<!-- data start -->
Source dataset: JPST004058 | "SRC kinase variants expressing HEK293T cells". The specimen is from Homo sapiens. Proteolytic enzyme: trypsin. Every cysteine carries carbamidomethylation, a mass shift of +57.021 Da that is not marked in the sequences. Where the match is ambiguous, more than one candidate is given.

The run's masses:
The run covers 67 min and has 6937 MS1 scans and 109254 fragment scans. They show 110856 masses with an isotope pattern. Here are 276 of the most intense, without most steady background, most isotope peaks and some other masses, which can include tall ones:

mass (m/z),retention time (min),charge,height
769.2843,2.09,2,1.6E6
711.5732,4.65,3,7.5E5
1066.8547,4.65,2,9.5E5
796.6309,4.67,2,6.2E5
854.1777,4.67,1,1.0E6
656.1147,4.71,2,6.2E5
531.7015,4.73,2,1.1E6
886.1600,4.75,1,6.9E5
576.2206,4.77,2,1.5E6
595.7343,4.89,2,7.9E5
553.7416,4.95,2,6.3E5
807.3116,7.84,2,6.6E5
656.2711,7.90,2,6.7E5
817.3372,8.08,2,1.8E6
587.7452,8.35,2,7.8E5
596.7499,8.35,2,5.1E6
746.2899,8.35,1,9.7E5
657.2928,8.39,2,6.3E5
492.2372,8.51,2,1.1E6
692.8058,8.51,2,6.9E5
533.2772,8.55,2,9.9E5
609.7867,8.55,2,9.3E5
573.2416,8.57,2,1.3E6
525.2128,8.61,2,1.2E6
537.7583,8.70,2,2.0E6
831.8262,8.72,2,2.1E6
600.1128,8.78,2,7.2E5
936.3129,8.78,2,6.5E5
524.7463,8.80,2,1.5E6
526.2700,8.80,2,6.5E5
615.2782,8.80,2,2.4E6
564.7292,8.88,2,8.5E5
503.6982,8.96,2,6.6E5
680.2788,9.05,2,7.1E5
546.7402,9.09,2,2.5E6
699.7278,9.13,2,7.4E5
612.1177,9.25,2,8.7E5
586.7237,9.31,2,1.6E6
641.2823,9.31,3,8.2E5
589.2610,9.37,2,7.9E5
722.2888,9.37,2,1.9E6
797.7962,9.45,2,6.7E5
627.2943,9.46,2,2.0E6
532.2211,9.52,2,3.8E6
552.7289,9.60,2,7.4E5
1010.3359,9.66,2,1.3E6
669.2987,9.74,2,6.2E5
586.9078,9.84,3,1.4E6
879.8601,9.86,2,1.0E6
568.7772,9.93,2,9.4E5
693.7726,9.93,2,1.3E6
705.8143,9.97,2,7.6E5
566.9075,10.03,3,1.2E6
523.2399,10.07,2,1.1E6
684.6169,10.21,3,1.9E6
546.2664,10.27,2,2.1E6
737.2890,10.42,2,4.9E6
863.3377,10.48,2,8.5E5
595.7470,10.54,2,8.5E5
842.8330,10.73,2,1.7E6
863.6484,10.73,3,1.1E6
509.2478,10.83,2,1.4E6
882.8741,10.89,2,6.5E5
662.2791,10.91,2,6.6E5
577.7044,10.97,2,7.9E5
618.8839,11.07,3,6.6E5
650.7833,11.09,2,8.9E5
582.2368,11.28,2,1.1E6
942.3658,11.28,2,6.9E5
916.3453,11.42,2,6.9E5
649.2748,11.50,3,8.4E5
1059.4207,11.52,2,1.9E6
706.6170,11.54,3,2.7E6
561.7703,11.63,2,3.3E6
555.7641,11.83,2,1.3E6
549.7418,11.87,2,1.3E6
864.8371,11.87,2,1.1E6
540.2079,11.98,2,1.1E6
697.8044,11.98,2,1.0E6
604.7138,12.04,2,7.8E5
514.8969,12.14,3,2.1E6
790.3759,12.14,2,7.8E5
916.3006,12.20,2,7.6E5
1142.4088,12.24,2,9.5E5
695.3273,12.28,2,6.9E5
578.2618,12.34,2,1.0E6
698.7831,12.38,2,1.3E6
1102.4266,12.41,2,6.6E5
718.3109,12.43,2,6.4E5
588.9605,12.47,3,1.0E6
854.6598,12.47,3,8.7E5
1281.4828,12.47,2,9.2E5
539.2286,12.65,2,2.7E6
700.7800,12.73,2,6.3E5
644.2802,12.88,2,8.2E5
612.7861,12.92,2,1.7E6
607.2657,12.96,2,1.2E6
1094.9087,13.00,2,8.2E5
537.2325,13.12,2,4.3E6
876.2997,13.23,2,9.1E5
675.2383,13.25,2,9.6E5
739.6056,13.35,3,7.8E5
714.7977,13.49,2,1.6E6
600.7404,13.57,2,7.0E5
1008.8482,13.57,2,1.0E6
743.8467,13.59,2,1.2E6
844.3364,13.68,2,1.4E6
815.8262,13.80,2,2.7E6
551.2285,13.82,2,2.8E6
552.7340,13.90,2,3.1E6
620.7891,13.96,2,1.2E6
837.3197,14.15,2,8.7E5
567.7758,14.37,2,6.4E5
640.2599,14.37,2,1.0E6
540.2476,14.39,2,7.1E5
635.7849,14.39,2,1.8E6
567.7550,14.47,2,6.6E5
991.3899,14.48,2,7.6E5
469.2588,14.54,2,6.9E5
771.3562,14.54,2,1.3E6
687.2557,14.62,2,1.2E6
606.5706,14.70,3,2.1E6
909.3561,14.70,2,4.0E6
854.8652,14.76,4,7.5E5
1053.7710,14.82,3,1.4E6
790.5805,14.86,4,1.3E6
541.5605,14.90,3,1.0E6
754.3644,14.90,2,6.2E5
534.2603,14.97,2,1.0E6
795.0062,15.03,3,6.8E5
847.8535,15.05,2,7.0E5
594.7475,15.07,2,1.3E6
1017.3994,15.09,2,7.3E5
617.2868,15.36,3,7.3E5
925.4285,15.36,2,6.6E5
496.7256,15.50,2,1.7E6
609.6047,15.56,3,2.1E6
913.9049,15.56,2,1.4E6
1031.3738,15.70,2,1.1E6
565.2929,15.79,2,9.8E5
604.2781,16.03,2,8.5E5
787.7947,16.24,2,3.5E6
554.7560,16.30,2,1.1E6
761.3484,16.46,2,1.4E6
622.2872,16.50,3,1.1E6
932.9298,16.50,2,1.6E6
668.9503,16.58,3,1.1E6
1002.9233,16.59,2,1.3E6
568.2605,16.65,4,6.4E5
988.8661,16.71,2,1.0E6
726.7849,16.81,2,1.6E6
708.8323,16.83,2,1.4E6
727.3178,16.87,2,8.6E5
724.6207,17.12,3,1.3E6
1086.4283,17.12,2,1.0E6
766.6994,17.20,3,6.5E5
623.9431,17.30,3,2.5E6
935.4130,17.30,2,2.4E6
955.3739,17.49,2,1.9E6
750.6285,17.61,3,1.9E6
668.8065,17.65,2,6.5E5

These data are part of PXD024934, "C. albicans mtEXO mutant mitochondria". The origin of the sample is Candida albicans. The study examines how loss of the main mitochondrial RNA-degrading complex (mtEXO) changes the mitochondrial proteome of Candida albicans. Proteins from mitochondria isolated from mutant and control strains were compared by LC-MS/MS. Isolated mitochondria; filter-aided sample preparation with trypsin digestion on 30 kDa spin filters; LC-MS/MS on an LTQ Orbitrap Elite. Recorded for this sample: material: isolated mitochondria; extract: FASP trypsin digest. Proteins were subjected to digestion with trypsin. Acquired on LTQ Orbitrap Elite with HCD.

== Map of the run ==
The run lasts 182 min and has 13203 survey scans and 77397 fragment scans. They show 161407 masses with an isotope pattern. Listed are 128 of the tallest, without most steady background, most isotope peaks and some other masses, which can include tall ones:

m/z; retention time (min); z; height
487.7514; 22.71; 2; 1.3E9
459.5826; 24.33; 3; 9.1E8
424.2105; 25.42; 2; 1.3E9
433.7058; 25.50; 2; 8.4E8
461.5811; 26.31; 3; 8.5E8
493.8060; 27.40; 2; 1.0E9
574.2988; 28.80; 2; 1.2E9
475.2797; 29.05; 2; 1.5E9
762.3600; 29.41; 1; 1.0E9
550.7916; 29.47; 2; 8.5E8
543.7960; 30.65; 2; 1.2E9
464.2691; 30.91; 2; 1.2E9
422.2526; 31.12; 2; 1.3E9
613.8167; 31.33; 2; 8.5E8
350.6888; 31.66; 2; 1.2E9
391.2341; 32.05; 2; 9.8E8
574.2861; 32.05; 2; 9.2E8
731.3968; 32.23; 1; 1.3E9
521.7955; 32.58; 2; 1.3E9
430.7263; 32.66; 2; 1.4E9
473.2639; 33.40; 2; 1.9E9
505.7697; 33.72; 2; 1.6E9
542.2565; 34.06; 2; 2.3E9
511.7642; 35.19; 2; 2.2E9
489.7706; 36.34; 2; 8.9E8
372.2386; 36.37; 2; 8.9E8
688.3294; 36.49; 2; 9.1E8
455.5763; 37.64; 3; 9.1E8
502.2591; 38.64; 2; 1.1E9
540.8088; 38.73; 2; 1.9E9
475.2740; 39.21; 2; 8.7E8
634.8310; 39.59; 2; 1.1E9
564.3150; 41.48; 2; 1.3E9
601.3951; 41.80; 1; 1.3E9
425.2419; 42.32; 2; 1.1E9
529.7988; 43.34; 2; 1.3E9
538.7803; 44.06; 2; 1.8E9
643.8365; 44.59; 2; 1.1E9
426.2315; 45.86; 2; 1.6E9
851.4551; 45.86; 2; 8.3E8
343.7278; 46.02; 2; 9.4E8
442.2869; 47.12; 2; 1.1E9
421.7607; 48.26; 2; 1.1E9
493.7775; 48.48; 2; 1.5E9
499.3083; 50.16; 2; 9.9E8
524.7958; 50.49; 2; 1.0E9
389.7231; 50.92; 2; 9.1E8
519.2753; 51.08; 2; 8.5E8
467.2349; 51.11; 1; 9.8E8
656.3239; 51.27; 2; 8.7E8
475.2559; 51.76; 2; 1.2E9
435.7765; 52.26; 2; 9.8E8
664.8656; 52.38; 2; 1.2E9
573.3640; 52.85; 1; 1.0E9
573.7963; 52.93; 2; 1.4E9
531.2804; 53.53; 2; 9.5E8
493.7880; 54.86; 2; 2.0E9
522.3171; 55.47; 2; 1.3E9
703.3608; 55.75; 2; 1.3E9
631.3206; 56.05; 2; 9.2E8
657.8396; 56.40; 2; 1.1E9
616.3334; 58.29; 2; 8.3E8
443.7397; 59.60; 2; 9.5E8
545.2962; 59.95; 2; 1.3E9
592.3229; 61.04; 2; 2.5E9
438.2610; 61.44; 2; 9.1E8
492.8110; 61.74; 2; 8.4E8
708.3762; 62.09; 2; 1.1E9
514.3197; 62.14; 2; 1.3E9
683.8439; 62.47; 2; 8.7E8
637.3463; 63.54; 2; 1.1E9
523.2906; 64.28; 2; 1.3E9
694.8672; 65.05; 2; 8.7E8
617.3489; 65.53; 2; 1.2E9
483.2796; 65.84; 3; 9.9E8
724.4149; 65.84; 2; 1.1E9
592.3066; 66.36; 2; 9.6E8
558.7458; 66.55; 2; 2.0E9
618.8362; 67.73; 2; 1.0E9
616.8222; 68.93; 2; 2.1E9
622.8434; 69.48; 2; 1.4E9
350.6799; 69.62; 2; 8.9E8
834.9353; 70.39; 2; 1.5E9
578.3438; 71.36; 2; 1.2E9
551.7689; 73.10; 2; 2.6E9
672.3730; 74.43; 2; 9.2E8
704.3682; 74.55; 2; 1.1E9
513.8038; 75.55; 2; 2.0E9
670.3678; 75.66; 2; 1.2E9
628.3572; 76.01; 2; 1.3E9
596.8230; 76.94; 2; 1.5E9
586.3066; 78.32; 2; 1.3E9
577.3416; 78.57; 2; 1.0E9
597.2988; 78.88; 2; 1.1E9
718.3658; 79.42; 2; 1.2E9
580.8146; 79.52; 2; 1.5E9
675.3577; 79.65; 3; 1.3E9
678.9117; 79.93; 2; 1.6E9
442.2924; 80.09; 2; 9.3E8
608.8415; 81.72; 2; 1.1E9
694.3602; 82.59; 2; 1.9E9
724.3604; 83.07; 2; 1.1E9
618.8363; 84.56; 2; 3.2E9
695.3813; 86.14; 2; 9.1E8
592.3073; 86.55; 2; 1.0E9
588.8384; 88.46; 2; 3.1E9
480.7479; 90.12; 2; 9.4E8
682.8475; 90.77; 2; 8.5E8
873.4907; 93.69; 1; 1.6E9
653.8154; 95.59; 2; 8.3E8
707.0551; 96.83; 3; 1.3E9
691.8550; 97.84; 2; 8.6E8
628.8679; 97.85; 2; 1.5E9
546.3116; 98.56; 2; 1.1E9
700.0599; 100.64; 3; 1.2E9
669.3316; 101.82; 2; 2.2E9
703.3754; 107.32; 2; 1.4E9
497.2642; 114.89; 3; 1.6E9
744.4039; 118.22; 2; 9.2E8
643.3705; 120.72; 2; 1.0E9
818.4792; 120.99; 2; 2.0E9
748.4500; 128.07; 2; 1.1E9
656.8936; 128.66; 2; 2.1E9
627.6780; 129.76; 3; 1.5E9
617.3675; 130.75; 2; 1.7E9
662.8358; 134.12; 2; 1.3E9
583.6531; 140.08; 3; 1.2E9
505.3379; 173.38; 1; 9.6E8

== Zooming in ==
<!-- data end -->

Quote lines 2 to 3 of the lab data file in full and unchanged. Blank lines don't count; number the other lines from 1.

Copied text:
The run's masses:
The run covers 67 min and has 6937 MS1 scans and 109254 fragment scans. They show 110856 masses with an isotope pattern. Here are 276 of the most intense, without most steady background, most isotope peaks and some other masses, which can include tall ones: